Resource List


Sea Level Rise Viewers and Data

Our Coast Our Future

The Our Coast Our Future viewer for San Francisco Bay includes both static (i.e. tides and global sea level rise) and dynamic components of water levels (i.e., storm surge and wave set-up and run-up), as well as explicit modeling of the flow of the flood waters. For more details, explore NOAA’s Sea Level Rise Viewer and Our Coast Our Future’s Flood Map to visualize the projected impacts of different sea level rise and storm surge scenarios for specific areas within the Bay.


Adapting to Rising Tides

The Adapting to Rising Tides program of BCDC is a comprehensive toolkit created to aid in decision-making processes around climate adaptation solutions. They provide data, strong analysis, and helpful guidance on reaching climate adaptation solutions.  

Maps and data products can be found here:


San Francisco Estuary Institute (SFEI) resources

The Resilience Atlas is an interactive mapping platform that visualizes the past, present and future conditions of the Bay’s edgeand surrounding watersheds by combining layers of information, such as shoreline infrastructure, shoreline change over time, and sea level rise.The project aims to aid regional planning efforts, restoration managers, government organizations, nonprofits, and citizens and serve as a repository of scientific analysis.


NOAA Office for Coastal Management Sea Level Rise Viewer

Mapping and data for sea level rise including community impacts, various flooding projections, wetland impacts, water depth and additional characteristics. Layers and tools can be found here:


Social Vulnerability data and mapping

Approaches to understand and classify social vulnerability vary. Some of these approaches include map-based screening tools, which identify geographic locations with populations that exhibit characteristics of heightened vulnerability. Each of the screening tools includes data about population characteristics, and some include environmental hazard data. These data sets and associated viewers are primarily used in research and planning. In some cases, vulnerability designation is tied to funding sources. These tools represent just one method to locate areas that may need support and it does not serve as a comprehensive description of communities.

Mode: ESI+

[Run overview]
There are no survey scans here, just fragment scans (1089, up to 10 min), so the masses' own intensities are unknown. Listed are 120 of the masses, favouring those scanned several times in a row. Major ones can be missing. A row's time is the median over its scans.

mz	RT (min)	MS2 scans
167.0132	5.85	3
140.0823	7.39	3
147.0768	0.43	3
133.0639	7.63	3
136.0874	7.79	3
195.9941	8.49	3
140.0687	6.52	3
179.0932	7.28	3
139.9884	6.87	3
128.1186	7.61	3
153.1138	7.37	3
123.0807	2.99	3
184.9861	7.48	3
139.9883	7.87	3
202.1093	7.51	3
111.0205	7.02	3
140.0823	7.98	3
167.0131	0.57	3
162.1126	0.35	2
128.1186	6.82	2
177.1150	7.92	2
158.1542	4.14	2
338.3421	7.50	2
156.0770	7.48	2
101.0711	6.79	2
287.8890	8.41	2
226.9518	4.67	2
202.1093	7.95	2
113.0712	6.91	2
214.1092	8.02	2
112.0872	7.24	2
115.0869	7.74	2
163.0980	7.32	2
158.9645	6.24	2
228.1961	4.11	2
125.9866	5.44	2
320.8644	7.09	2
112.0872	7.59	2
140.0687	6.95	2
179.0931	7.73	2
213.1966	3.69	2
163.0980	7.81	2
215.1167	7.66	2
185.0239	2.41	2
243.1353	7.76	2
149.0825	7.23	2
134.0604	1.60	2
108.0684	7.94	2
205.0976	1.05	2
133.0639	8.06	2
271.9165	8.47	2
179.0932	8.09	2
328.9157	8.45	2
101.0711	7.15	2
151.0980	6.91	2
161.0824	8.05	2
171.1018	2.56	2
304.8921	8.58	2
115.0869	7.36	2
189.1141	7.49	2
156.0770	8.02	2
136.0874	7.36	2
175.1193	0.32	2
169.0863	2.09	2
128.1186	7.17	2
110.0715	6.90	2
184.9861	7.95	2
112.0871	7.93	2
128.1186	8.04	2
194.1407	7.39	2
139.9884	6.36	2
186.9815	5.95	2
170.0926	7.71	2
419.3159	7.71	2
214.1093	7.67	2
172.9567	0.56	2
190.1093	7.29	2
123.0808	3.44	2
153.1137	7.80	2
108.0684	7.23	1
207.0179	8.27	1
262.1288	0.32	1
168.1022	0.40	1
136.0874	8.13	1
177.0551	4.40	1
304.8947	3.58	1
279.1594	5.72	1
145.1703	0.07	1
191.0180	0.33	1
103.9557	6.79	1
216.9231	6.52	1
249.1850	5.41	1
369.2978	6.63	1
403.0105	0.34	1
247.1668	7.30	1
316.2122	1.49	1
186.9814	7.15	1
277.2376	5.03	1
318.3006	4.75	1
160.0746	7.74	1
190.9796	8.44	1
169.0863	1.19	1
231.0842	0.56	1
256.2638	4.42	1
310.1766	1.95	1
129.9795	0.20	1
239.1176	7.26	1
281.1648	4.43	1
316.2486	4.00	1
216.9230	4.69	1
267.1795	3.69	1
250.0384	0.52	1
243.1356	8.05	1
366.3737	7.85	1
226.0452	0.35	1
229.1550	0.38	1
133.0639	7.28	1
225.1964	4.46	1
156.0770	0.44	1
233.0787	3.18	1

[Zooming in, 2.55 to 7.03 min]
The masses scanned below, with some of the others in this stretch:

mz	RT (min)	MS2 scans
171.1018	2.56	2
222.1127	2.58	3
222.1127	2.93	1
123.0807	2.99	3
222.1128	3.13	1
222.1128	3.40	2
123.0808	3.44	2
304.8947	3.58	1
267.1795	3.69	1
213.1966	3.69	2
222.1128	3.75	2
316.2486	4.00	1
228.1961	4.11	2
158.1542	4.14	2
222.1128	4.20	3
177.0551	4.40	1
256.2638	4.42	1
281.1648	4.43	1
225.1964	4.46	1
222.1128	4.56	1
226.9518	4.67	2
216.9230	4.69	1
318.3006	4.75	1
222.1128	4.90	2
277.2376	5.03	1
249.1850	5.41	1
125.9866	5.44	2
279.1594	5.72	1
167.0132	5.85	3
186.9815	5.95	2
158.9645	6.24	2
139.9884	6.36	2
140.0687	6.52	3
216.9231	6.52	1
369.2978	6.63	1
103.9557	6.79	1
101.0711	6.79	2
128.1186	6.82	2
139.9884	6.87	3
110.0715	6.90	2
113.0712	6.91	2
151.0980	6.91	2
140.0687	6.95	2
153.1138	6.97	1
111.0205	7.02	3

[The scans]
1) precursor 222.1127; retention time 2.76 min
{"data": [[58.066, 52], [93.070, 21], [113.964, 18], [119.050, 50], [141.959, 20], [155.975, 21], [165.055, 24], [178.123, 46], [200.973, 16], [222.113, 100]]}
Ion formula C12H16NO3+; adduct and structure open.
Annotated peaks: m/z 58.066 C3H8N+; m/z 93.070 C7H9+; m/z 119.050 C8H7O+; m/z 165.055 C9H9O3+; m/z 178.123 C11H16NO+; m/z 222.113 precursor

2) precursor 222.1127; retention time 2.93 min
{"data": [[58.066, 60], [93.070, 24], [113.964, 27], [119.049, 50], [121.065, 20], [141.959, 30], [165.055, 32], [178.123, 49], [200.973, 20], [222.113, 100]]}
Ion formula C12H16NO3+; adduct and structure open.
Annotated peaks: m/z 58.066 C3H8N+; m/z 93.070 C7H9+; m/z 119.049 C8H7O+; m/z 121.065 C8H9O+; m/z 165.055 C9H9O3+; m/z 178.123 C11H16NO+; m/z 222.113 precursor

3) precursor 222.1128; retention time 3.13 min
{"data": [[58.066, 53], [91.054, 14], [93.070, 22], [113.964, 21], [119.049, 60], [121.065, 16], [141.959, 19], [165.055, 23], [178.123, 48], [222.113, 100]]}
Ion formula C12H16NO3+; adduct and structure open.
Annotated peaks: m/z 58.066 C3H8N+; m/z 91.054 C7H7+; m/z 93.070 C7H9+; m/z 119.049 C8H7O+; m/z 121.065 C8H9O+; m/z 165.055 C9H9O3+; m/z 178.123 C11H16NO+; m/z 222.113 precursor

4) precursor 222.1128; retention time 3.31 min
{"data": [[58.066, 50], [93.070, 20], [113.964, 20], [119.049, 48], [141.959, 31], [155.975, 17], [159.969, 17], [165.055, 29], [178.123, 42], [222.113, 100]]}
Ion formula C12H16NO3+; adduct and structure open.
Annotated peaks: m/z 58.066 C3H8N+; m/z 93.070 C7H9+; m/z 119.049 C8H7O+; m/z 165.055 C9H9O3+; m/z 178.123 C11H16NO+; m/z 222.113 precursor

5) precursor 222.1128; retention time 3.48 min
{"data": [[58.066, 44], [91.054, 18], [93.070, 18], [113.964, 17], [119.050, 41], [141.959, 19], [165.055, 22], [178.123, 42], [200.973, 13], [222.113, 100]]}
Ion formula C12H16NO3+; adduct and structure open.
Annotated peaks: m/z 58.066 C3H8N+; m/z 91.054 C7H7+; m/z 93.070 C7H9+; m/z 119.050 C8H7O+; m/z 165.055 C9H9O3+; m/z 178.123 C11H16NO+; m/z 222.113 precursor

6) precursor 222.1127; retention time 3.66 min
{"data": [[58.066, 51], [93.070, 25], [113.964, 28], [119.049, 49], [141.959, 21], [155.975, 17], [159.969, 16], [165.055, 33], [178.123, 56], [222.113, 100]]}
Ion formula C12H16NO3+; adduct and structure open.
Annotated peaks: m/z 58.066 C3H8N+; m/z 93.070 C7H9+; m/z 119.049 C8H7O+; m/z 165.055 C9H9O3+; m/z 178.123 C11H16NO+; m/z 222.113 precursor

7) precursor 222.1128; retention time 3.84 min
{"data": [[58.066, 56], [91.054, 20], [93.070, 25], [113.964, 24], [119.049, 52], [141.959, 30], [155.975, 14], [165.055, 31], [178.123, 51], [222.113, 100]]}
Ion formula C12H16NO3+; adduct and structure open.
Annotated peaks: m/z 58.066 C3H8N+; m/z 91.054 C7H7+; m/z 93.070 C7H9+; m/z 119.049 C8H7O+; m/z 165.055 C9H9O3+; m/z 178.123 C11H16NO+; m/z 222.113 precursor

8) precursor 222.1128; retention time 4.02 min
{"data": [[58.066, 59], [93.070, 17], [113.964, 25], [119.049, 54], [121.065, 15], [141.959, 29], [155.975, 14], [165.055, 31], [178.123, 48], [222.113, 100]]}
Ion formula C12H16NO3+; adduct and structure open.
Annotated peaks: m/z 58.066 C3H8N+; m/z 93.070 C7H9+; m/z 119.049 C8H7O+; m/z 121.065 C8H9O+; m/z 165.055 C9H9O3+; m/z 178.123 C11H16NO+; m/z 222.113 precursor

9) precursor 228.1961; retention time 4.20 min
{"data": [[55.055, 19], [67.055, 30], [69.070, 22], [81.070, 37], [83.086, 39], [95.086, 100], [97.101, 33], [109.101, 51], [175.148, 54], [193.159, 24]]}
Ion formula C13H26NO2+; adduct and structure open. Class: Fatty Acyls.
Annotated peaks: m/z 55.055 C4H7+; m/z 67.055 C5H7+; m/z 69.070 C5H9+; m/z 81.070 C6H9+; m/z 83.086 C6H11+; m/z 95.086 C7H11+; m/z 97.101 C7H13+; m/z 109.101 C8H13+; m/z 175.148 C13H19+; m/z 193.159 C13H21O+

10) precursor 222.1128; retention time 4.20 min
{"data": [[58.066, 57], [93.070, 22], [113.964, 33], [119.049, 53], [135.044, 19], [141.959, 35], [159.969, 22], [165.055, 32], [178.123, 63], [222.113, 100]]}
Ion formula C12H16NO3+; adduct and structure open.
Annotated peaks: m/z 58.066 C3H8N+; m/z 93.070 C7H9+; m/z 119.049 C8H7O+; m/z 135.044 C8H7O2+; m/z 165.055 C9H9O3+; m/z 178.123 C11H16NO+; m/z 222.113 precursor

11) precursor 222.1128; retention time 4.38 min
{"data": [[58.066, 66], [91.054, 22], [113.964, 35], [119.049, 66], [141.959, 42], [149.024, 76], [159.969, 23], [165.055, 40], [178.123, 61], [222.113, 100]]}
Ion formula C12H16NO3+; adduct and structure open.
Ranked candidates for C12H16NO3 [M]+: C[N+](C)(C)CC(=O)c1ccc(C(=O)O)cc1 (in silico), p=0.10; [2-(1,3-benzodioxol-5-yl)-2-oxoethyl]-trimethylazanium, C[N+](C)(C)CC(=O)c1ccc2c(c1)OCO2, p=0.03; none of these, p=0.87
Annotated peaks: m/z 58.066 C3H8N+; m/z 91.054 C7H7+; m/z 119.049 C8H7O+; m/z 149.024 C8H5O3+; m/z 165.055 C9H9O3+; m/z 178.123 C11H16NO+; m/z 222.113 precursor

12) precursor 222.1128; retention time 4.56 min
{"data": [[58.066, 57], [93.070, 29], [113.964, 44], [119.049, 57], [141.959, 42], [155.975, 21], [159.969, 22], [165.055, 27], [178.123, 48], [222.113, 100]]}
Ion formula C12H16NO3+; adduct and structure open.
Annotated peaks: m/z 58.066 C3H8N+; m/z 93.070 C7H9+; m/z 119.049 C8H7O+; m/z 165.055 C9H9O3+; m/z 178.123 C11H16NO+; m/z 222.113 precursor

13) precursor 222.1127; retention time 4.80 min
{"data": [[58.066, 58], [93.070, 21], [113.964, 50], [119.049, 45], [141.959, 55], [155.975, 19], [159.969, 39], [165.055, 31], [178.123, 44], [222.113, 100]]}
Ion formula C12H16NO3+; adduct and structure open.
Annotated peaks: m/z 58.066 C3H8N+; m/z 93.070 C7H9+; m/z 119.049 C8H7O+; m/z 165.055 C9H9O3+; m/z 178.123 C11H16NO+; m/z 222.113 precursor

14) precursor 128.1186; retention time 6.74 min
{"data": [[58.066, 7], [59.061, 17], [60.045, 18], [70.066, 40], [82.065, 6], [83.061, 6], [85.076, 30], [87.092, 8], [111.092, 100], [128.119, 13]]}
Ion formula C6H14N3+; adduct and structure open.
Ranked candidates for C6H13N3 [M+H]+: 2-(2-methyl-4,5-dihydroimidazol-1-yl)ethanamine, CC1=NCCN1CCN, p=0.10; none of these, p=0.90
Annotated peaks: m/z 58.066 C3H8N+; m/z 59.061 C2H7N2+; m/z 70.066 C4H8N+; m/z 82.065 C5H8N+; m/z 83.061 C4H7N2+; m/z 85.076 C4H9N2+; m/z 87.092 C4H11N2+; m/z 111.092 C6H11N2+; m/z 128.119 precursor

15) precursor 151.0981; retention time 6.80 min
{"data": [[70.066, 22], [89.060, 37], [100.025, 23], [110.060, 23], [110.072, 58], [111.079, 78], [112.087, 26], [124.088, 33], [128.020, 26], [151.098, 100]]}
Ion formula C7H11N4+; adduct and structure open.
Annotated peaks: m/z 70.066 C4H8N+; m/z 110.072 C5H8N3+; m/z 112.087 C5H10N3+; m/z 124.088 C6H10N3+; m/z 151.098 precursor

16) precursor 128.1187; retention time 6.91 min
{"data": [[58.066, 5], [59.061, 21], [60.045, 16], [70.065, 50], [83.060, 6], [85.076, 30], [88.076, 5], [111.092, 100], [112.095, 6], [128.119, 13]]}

Stronger Housing, Safer Communities

The Resilience Program at the Association of Bay Area Governments and Adapting to Rising Tides (ART) Program at San Francisco Bay Conservation and Development Commission partnered on the 2015 Stronger Housing, Safer Communities project to better understand and characterize housing and community vulnerability to flooding and earthquakes, and to develop strategies to reduce these vulnerabilities. Data can be accessed here:



CalEnviroScreen was developed by OHHEA on behalf of California EPA in order to designate ‘disadvantaged communities’ as defined by Senate Bill 535.


US Environmental Protection Agency EJSCREEN

EJSCREEN is intended to be used as a screening-level tool and does not definitively identify environmental justice issues in any specific location or label any areas as an “environmental justice community.” It is not designed to measure cumulative impacts of additive environmental hazards, and not designed to quantify risk. Access the mapping tool here: